The Wisdom of the Beatitudes

01-29-2023From the Pastor's DeskMonsignor Ellsworth R. Walden

Computers and cell phones are absolutely amazing. They are physical instruments that enable us to do countless things and to find more information than we would be able to find otherwise. At times they can be a curse, that is, when they are used for self pleasure or to send terrible messages to and about one another. We have smart TVs and cars that are more advanced than ever with electronic parts to actually run the car, keep us safe, and enable us to call anyone from any place.

One of the most amazing things we have in our personal lives is our faith. Guided by the gift of faith our minds, hearts, eyes, ears, and thoughts enable us to see what we could never see otherwise, to understand what we could never comprehend, and to do things with the fullest love and good possible. The Gospel for today’s Mass comes from Matthew 5:1-12 where Jesus begins the Sermon on the Mount with the Beatitudes. The Jewish people were given the Ten Commandments to enable them to live as God’s people. Moses went up the mountain at God’s invitation and was given the Ten Commandments as the foundation and bond of the relationship of the Jewish people with God. Taking the Ten Commandments to heart they lived as God’s people. In the Sermon on the Mount Jesus fills out in very concrete and practical ways the depths of our own love coupled with our faith and trust in God.

“Blessed are the poor in Spirit, theirs is the Kingdom of God.” To be poor in Spirit is to recognize the richness of faith and how trusting in God and His love we are more and do more than we would ever think of doing or saying.

“Blessed are the who mourn.” We mourn the suffering and death of loved ones. And, even more, this Beatitude opens our hearts to mourn the evil that is wreaking havoc in our lives and in our world. Wherever there are suffering and injustice there is no blessing and no inner peace.

“Blessed are the meek.” To be meek is not to be a pushover but to be humble. In Numbers 12:3 Moses is described: “Now the man Moses was very humble, more than anyone else on earth.” Jesus, the Son of God humbled Himself and became one with us and of us. In Matthew 11:29 Jesus says, “Take my yoke upon you and learn from me, for I am meek and humble of heart; and you will find rest for yourselves.” To be meek is to do whatever needs to be done, no matter how big or how small out of love.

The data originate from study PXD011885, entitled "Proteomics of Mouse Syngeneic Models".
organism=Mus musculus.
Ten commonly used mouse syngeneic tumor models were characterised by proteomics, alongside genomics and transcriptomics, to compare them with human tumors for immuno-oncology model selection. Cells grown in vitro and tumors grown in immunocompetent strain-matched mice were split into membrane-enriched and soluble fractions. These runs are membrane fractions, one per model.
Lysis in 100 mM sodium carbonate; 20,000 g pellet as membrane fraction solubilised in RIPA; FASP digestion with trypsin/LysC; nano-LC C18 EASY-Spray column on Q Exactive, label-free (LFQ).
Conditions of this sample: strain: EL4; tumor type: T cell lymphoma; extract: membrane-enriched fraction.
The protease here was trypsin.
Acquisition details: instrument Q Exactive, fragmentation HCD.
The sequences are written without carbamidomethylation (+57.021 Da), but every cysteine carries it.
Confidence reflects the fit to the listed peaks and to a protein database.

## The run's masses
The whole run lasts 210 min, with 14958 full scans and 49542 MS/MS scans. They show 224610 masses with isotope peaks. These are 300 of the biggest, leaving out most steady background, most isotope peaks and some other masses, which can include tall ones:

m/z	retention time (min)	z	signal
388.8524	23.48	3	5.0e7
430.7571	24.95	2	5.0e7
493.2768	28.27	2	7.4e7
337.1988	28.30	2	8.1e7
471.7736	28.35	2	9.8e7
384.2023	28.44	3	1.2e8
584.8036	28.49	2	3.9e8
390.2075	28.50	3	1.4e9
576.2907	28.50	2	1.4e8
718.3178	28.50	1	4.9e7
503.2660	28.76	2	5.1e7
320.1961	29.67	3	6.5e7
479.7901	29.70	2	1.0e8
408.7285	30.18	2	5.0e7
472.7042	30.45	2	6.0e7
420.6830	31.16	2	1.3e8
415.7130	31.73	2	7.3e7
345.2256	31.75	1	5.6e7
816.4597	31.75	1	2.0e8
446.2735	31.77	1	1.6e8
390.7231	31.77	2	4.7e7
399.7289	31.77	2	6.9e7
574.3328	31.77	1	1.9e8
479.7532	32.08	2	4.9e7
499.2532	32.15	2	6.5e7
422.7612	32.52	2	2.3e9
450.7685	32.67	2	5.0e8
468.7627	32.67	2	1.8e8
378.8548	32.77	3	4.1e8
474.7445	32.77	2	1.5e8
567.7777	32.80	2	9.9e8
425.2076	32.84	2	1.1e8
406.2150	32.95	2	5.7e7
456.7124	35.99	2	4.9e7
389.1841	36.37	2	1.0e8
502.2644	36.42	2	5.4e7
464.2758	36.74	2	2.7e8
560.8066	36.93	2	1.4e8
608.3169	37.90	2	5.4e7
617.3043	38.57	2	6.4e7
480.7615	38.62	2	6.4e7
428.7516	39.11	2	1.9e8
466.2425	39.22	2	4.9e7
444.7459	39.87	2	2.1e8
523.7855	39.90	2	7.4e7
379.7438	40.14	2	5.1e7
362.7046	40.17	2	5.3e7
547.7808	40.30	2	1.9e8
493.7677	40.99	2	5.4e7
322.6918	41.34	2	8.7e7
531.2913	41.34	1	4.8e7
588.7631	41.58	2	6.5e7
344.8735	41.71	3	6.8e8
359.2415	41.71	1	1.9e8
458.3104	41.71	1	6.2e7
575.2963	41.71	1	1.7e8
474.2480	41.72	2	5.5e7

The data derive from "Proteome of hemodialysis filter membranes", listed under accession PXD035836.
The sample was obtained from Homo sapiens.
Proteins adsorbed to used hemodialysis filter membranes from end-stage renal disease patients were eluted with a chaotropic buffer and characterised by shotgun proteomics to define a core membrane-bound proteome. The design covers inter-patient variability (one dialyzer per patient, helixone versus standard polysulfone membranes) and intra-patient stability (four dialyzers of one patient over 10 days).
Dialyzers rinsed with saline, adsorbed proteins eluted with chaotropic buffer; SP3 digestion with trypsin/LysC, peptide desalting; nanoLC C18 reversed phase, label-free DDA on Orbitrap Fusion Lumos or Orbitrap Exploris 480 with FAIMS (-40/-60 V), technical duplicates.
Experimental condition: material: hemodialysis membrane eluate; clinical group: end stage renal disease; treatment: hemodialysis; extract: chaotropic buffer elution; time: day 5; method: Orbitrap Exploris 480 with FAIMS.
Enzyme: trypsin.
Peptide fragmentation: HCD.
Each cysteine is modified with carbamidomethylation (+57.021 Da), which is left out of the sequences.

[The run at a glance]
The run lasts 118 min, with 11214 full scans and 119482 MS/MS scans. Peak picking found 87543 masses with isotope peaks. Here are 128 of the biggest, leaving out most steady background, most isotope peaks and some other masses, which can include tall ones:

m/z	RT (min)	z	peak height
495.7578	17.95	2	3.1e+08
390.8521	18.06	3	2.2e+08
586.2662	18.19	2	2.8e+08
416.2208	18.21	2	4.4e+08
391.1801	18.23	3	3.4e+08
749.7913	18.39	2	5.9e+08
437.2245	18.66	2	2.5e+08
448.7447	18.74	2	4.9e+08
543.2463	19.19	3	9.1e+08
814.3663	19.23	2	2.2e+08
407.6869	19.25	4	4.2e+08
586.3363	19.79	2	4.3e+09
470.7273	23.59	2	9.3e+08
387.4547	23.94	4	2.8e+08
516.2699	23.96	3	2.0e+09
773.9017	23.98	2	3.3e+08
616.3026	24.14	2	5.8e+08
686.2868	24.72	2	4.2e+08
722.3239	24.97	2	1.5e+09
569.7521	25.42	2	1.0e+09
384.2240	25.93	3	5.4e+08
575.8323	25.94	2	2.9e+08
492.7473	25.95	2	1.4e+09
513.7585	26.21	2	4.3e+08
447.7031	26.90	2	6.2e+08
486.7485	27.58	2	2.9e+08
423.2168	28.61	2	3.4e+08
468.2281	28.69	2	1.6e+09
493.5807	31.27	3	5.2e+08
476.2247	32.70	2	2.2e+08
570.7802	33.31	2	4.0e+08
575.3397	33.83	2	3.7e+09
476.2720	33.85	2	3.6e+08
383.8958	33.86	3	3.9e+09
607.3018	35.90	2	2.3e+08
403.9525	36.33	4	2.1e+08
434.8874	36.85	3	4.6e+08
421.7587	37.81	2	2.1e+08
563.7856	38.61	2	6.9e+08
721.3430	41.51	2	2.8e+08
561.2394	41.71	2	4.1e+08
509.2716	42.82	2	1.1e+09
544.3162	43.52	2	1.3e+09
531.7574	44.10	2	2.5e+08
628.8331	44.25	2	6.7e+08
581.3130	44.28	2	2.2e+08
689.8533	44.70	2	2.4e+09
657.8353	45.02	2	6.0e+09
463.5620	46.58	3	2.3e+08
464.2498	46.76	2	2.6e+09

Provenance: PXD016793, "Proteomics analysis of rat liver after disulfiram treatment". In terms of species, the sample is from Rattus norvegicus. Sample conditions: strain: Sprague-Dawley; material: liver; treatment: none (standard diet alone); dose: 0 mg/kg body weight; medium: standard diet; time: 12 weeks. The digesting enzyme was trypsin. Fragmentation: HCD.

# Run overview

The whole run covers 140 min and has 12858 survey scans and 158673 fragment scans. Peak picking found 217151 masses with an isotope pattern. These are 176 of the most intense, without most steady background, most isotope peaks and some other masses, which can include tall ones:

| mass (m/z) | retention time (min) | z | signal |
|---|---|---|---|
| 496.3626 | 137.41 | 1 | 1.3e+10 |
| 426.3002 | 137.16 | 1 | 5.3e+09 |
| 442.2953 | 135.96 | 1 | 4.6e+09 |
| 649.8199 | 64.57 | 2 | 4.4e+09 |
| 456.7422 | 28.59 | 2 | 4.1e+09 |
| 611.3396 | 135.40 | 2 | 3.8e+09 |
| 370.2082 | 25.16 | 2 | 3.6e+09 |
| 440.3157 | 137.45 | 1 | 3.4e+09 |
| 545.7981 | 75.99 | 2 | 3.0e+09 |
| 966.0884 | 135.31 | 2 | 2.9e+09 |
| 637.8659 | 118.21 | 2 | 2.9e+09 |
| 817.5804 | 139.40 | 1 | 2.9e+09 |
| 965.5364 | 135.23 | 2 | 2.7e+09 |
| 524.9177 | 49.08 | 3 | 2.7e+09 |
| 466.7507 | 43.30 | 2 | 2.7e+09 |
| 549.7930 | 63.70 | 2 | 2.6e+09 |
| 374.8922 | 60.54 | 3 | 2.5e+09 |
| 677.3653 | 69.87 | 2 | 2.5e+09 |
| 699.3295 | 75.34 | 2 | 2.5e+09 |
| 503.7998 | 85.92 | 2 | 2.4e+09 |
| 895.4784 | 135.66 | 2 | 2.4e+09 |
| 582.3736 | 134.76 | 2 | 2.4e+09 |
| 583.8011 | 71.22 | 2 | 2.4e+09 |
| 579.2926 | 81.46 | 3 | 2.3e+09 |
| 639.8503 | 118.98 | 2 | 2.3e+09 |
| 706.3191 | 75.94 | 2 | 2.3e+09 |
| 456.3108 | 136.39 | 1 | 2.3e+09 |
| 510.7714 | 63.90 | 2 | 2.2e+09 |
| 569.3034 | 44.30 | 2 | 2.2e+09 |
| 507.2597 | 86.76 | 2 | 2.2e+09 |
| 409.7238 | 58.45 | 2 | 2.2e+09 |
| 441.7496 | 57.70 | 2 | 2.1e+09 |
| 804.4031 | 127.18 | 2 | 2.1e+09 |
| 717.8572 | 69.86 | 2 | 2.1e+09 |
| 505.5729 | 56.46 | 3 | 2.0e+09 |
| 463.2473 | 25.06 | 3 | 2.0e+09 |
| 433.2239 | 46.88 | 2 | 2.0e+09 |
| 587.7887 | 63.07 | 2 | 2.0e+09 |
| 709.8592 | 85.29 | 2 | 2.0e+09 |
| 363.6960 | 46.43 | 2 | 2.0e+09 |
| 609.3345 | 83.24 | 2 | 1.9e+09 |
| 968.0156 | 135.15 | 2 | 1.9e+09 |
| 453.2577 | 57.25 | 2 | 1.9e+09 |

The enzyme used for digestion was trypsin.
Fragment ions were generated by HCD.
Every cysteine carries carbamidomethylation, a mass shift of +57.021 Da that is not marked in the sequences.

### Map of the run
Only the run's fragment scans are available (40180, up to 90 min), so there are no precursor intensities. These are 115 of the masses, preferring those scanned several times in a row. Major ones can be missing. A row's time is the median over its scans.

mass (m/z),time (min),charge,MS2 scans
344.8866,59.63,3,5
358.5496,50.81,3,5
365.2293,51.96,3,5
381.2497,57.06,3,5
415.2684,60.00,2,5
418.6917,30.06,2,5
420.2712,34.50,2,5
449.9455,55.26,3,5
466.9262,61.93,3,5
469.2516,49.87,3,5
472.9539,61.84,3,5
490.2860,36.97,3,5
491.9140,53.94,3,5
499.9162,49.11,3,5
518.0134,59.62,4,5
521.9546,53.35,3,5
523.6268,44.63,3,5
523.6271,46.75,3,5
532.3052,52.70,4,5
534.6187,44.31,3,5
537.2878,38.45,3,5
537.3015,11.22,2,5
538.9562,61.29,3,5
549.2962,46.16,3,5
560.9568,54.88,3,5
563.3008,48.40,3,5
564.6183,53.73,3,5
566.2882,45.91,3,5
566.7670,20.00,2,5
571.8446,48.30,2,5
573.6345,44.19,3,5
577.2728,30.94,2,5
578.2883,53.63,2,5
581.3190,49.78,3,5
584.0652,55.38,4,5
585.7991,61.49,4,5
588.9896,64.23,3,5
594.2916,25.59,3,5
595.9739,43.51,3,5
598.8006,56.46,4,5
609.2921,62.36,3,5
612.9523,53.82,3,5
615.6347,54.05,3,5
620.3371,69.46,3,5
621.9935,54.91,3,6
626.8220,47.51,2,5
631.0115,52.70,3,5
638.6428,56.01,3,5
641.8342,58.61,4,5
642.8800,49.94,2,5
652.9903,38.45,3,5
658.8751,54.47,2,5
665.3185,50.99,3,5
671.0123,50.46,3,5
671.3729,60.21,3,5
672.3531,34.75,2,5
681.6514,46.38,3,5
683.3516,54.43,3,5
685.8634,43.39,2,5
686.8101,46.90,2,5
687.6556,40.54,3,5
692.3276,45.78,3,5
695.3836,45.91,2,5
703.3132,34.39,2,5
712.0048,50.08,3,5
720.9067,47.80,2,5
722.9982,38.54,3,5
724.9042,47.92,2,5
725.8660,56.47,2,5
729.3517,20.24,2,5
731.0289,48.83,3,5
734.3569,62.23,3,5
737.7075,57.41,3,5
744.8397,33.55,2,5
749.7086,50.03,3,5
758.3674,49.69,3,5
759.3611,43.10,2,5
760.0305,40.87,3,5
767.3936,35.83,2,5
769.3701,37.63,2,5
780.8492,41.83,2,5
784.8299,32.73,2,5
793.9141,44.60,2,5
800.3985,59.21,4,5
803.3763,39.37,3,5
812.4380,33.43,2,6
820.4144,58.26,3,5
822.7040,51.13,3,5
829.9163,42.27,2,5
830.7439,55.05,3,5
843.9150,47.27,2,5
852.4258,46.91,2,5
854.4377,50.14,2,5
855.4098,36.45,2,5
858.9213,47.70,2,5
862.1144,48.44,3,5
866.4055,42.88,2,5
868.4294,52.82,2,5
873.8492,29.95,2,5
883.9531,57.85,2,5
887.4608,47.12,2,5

Blessed are those who hunger and thirst for righteousness, they will be satisfied.” As much as we look for justice for ourselves we cannot close our minds and hearts to those who need our help and voice.

“Blessed are the merciful, they will be shown mercy.” This very Beatitude is repeated to ourselves and to God every time we pray the Our Father and say, “And forgive us our trespasses as we forgive those who trespass against us.”

“Blessed are the clean or heart.” The cleanest and pure st motive we can have is to love without counting the cost or expecting a preconceived result. Jesus died on the cross out of love, hoping we will respond to His love.

“Blessed are the peacemakers.” It is all too easy to react to insults, pain, or injustice with harsh words and actions. Again, look at Jesus on the cross: “Father forgive them, they know not what they do.” (Luke 23:34)

“Blessed are they who are persecuted for the sake of righteousness.” To live, speak, and witness to the truth of who we are and how we can love as God does is very challenging at times, especially when we venture into politics and see injustice, evil, and hard hearts. To be put down because of our faith in Jesus is to stand with Him and to see Him standing with us. The challenge is to be an antidote to evil, not attack evil with evil.

I close with this prayer from the Breviary: The world was created by the Word of God, re-created by his redemption, and it is continually renewed by his love.

Rejoicing in him we call out:
Renew the wonders of your love, Lord. We give thanks to God whose power is revealed in nature,
— and whose providence is revealed in history.
Renew the wonders of your love, Lord. Through your Son, the herald of reconciliation,
— the victor of the cross, free us from empty fear and hopelessness.
Renew the wonders of your love, Lord. May all those who love and pursue justice,
— work together without deceit to build a world of true peace.
Renew the wonders of your love, Lord. Be with the oppressed, free the captives, console the sorrowing, feed the hungry, strengthen the weak,
— in all people reveal the victory of your cross.
Renew the wonders of your love, Lord. After your Son’s death and burial you raised him up again in glory,
— grant that the faithful departed may live with him. Renew the wonders of your love, Lord.

Our Father who art in heaven, hallowed be thy name. Thy kingdom come. Thy will be done on earth, as it is in heaven. Give us this day our daily bread, and forgive us our trespasses, as we forgive those who trespass against us, and lead us not into temptation, but deliver us from evil.